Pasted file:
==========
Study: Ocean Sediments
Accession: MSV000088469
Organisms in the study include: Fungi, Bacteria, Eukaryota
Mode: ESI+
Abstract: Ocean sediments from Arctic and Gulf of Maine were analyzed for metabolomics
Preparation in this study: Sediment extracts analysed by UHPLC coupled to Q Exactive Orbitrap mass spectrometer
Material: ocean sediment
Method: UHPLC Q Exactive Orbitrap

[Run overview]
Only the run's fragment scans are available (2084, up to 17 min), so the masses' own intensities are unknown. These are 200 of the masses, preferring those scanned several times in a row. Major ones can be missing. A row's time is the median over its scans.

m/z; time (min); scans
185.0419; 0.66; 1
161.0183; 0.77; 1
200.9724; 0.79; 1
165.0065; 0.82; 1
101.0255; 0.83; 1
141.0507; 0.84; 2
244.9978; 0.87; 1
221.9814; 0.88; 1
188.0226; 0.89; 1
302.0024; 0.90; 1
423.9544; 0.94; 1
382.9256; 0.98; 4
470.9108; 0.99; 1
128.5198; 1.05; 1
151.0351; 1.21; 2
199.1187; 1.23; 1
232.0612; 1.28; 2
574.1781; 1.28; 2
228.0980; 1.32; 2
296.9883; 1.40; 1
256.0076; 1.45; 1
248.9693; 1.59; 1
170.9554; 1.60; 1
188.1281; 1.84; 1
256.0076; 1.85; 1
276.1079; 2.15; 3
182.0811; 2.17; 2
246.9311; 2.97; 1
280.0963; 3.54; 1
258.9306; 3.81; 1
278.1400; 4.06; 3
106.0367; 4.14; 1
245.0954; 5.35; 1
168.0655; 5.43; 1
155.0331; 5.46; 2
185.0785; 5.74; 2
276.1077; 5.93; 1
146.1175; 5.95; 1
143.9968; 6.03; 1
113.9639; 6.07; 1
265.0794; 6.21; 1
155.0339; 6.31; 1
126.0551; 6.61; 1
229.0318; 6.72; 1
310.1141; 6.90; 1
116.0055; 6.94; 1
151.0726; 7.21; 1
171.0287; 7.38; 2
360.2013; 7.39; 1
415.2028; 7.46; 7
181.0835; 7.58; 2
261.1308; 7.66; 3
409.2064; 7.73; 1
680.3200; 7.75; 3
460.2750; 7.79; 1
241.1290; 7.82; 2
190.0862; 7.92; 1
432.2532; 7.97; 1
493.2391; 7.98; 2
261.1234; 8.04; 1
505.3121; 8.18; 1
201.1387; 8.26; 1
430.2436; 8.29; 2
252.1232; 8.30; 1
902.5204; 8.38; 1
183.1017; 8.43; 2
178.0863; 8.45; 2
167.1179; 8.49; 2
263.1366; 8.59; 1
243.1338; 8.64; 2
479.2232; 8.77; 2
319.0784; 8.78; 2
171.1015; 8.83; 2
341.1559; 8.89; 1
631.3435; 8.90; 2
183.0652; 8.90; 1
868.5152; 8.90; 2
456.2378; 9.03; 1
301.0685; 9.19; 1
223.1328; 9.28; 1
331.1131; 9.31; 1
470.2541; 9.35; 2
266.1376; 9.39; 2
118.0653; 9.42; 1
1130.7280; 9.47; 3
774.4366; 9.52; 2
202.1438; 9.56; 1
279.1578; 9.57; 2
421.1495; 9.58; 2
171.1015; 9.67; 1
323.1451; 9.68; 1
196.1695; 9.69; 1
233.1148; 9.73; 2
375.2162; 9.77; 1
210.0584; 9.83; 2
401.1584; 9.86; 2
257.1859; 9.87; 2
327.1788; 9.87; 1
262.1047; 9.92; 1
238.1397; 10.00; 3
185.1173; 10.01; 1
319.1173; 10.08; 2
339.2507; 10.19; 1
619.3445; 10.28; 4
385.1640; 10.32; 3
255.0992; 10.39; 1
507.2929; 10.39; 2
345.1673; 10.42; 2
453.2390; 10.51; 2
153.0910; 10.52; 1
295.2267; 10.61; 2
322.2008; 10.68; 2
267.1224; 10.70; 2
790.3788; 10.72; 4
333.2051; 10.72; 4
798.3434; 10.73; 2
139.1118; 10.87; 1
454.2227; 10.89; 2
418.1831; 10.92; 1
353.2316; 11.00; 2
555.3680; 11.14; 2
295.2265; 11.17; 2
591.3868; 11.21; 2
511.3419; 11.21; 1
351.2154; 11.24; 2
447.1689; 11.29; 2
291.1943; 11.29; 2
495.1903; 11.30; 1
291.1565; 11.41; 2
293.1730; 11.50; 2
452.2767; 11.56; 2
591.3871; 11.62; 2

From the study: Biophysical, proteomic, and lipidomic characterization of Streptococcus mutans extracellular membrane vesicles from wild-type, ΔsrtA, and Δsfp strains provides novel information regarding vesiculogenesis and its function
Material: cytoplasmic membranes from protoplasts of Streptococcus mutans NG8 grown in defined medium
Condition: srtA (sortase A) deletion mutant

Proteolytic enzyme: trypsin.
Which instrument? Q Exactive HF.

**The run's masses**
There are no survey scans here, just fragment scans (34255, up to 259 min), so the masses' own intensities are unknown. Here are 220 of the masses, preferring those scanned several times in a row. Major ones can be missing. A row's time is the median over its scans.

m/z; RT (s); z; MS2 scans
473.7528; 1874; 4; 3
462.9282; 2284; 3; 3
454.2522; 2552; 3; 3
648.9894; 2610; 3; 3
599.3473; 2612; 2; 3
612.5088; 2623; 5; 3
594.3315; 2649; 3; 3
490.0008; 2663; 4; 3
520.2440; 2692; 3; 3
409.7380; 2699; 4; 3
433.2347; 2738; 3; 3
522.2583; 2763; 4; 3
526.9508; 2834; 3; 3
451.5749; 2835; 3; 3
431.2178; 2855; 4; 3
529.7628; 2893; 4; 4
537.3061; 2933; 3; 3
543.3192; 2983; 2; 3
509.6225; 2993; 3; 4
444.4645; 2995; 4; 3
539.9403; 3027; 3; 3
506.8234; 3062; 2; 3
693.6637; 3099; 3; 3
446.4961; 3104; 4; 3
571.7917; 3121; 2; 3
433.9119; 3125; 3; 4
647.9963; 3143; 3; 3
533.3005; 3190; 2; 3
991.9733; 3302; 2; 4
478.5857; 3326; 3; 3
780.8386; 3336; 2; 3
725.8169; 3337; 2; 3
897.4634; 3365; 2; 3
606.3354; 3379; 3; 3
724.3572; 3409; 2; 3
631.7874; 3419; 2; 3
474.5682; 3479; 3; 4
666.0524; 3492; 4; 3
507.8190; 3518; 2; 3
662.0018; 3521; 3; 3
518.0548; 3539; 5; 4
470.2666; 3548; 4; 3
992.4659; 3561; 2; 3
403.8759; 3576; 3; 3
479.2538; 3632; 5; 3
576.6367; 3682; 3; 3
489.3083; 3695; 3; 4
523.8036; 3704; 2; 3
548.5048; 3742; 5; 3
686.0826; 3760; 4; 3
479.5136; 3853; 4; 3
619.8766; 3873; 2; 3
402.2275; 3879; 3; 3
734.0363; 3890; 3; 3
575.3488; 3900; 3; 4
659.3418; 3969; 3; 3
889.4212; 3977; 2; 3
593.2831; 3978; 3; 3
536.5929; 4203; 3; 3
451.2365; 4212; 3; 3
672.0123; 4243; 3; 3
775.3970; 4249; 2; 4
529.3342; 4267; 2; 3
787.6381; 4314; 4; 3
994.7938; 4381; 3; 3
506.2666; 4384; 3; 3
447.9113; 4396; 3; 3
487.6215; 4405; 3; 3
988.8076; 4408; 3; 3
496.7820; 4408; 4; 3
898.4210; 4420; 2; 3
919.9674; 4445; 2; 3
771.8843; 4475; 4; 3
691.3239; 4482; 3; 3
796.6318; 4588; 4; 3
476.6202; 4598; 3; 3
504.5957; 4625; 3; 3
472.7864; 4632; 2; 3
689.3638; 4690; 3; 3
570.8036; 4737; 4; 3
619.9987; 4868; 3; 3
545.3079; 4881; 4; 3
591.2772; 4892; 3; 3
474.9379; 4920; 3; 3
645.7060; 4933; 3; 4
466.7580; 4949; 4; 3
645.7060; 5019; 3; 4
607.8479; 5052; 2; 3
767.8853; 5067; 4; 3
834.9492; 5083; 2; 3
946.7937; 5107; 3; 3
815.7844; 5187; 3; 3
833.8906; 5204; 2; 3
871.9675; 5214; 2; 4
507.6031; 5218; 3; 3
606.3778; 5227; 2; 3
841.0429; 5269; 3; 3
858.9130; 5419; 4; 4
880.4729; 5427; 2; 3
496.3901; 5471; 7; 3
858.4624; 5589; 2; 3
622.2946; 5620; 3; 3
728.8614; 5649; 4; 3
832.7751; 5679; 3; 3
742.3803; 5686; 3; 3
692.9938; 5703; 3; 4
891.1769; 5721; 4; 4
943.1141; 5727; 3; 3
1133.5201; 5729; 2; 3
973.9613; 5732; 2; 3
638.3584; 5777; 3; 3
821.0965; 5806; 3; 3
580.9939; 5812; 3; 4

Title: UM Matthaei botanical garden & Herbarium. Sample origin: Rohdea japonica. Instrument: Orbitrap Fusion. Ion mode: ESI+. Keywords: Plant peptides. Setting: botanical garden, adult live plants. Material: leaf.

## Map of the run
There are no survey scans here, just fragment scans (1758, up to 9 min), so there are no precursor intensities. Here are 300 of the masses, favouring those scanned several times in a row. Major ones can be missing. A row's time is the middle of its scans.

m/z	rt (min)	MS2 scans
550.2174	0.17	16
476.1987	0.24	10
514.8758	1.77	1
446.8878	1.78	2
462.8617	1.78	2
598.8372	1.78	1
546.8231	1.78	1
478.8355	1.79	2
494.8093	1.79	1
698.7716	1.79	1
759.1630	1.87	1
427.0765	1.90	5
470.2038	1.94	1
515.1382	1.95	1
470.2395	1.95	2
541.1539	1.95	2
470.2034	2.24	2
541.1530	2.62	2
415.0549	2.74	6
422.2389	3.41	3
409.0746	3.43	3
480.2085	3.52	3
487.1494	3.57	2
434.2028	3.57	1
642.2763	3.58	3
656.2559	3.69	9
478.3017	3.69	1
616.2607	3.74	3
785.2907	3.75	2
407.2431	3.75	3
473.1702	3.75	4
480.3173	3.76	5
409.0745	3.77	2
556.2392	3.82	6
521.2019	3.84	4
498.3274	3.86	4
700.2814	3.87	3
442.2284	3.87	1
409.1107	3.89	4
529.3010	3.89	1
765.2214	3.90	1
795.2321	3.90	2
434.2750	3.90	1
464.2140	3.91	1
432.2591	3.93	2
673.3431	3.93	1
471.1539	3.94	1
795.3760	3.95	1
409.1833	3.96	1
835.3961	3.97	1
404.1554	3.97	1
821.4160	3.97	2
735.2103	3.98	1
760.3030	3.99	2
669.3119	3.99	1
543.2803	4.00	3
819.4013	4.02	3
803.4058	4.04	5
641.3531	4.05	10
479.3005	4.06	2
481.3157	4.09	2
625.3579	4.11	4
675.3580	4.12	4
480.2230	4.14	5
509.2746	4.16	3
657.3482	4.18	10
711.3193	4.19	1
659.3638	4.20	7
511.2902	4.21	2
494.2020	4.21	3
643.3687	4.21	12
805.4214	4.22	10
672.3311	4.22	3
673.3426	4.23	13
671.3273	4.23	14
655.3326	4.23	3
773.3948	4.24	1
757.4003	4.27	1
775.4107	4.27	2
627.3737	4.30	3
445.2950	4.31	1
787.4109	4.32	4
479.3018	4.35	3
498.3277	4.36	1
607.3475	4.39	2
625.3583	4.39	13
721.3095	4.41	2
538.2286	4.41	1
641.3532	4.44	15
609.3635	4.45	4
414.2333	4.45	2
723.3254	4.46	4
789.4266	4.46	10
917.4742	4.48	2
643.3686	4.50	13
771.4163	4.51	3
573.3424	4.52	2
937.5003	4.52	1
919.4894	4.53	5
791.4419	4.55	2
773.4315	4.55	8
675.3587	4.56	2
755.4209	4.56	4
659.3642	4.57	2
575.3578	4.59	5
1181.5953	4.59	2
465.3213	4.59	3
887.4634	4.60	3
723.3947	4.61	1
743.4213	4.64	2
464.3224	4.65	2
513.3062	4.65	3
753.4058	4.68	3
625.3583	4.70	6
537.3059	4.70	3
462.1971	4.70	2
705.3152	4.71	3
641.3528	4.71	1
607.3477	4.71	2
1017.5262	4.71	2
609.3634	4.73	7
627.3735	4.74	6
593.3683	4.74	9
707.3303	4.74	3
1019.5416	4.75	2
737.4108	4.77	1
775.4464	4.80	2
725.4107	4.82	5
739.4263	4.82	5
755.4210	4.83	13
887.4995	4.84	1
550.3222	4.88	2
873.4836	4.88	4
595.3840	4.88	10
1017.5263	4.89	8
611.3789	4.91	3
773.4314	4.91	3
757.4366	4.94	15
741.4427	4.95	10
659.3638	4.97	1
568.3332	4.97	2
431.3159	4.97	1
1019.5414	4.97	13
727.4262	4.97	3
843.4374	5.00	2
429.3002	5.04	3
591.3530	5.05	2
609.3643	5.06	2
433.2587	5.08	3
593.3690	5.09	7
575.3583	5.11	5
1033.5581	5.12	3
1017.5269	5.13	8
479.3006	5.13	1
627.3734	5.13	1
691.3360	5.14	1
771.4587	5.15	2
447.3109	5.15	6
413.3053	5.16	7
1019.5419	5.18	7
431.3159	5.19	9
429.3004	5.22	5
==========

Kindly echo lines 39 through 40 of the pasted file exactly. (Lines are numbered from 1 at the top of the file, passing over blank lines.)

246.9311; 2.97; 1
280.0963; 3.54; 1